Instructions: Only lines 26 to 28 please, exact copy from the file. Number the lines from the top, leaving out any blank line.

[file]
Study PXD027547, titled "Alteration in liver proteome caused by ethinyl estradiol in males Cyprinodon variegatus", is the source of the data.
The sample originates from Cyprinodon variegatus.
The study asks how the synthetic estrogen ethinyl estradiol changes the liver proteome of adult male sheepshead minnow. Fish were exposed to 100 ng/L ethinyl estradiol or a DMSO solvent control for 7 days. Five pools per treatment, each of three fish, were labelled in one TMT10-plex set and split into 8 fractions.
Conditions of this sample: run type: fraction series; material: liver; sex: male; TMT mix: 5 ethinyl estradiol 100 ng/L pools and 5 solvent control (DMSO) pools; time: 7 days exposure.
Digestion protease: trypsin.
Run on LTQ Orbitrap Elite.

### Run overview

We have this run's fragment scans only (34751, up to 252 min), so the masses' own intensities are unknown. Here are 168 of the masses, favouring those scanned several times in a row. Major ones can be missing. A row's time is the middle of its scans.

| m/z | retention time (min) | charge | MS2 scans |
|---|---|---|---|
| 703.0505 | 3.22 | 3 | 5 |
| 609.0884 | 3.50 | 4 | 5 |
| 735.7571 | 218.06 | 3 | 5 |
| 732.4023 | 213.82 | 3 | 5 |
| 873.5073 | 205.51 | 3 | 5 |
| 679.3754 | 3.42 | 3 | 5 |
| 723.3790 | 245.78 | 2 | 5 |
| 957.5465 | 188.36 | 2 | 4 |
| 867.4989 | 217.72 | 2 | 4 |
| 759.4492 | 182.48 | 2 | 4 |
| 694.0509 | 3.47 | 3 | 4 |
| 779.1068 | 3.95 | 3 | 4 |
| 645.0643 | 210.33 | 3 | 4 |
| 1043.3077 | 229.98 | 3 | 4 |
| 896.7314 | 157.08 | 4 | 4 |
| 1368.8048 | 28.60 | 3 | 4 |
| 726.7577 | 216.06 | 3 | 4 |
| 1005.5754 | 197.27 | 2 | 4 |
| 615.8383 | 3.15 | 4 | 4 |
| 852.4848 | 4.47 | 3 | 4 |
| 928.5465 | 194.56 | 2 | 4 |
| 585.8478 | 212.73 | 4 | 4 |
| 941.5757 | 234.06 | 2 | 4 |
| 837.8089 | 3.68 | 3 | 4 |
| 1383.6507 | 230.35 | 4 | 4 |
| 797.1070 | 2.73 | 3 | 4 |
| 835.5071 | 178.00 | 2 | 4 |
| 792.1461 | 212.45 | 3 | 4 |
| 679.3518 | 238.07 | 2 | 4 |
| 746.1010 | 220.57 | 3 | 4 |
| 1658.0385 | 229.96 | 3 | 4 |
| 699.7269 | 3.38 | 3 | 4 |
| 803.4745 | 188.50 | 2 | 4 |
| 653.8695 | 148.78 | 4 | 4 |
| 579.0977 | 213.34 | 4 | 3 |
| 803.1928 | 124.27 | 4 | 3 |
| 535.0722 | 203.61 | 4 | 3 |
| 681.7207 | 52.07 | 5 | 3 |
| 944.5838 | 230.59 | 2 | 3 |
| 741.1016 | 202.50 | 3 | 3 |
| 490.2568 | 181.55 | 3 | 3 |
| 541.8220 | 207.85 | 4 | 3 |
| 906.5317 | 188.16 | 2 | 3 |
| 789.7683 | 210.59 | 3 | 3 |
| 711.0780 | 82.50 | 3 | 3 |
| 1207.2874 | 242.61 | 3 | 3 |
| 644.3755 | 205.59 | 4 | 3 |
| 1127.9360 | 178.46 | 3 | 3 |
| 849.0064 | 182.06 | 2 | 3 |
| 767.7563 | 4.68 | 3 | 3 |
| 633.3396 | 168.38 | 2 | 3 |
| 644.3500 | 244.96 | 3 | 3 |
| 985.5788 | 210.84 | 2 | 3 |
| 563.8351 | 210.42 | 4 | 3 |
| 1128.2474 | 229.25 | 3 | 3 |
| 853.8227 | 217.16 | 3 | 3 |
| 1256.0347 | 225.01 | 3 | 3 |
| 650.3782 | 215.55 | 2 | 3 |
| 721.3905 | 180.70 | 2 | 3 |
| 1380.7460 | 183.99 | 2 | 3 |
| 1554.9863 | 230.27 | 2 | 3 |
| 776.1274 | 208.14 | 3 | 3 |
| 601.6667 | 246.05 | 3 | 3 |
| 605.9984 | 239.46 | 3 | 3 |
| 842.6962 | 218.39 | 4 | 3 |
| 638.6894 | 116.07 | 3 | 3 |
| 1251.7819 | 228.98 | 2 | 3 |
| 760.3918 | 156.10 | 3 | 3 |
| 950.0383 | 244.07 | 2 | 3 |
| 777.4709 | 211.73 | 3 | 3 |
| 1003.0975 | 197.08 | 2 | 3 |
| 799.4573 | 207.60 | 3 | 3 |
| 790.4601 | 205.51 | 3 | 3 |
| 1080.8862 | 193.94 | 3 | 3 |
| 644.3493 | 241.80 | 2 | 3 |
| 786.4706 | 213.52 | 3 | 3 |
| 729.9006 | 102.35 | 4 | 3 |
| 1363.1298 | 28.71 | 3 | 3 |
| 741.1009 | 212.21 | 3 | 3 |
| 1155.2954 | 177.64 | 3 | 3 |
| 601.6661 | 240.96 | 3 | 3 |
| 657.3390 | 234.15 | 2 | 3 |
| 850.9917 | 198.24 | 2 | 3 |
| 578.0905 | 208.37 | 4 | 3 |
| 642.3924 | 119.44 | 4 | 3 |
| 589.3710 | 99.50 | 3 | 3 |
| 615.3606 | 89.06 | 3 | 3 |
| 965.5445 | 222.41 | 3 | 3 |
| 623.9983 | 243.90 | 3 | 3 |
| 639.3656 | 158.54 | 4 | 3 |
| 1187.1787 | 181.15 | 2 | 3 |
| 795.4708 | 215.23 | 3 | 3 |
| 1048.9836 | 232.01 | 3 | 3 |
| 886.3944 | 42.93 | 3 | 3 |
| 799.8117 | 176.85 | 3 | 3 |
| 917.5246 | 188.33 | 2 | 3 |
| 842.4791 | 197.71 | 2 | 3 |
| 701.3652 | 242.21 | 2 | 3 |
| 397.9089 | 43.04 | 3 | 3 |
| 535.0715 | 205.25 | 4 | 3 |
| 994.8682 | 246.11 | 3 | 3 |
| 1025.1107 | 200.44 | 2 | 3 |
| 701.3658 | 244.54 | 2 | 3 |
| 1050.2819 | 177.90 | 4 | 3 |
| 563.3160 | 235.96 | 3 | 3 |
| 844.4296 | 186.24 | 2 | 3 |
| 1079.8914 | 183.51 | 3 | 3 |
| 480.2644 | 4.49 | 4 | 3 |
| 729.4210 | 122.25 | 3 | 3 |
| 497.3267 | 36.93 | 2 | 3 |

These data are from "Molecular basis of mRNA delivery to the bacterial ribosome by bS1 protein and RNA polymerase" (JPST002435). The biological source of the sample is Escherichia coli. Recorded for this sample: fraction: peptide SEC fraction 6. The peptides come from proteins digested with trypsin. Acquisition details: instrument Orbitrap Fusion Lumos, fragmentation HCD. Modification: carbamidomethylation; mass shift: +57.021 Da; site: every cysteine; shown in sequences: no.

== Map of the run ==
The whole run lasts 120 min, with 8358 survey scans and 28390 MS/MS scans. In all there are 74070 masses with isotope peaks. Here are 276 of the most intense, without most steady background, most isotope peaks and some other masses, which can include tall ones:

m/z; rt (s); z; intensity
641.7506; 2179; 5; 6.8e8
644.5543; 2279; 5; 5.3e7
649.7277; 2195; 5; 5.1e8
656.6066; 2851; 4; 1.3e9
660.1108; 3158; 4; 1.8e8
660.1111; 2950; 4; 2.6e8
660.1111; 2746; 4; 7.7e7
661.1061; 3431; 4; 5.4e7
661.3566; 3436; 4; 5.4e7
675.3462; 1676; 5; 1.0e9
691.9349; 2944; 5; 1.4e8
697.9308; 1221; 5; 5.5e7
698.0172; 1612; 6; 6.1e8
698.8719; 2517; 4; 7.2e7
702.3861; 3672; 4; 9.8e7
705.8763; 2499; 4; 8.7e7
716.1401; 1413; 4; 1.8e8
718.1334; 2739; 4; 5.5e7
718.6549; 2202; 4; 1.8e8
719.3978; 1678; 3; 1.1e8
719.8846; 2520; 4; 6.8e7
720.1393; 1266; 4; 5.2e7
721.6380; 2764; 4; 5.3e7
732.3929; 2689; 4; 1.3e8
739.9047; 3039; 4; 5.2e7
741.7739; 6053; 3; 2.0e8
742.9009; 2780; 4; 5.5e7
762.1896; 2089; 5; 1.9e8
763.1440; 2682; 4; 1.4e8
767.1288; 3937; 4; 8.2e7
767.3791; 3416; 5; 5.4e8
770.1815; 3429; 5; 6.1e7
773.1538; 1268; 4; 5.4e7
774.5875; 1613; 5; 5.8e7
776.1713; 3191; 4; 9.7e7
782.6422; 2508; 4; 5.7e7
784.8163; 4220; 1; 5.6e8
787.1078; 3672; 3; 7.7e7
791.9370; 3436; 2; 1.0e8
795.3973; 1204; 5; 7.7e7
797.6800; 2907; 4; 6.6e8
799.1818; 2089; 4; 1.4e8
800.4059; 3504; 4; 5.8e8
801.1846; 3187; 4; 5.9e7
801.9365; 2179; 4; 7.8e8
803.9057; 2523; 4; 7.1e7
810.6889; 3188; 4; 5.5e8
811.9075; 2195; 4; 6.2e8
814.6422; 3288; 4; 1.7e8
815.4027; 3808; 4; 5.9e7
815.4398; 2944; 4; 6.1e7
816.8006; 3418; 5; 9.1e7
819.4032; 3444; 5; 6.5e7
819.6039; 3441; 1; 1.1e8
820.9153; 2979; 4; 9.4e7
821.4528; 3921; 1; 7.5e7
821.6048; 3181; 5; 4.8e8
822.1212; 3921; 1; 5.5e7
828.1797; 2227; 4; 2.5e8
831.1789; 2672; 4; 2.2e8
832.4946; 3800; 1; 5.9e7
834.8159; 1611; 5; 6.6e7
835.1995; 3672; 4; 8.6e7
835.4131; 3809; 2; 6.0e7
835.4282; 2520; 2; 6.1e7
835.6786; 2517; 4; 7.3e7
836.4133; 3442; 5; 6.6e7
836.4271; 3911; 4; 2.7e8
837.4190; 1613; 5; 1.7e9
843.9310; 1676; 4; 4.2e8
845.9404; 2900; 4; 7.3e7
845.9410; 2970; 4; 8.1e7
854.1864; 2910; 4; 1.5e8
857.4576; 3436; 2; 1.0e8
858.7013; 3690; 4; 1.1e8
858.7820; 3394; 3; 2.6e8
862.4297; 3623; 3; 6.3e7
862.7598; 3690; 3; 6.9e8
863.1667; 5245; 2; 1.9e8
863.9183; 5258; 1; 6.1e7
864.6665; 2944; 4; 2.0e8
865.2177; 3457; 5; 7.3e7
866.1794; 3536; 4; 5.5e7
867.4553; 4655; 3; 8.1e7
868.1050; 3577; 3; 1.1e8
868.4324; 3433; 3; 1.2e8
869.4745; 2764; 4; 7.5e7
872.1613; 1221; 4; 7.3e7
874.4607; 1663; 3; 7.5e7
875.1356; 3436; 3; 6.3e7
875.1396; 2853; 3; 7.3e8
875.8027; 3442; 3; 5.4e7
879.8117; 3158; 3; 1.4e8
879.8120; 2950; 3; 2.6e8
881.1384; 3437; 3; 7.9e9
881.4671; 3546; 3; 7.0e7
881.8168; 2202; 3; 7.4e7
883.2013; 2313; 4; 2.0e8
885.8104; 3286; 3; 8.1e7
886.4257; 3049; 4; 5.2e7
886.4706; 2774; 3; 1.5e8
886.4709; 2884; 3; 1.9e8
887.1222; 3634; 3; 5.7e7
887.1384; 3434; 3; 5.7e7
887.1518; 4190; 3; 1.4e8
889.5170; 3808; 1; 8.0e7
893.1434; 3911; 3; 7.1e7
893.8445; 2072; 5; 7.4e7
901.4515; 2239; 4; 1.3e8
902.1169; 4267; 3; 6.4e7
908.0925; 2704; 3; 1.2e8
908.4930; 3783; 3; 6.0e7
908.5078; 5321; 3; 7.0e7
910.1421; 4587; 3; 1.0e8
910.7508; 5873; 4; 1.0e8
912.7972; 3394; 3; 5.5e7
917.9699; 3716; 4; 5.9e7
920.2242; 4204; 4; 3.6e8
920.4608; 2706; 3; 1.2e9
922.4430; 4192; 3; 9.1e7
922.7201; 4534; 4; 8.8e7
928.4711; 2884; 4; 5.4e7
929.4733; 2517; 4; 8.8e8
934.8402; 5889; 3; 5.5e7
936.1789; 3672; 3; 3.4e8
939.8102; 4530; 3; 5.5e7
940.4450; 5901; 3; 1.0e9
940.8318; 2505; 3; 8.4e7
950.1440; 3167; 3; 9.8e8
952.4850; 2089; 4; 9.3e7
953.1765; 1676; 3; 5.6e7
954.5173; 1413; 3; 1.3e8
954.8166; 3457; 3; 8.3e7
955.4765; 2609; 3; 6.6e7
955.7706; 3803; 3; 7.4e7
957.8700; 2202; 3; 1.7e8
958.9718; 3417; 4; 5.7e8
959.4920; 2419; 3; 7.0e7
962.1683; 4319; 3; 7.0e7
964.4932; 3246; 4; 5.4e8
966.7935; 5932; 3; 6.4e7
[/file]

| 1368.8048 | 28.60 | 3 | 4 |
| 726.7577 | 216.06 | 3 | 4 |
| 1005.5754 | 197.27 | 2 | 4 |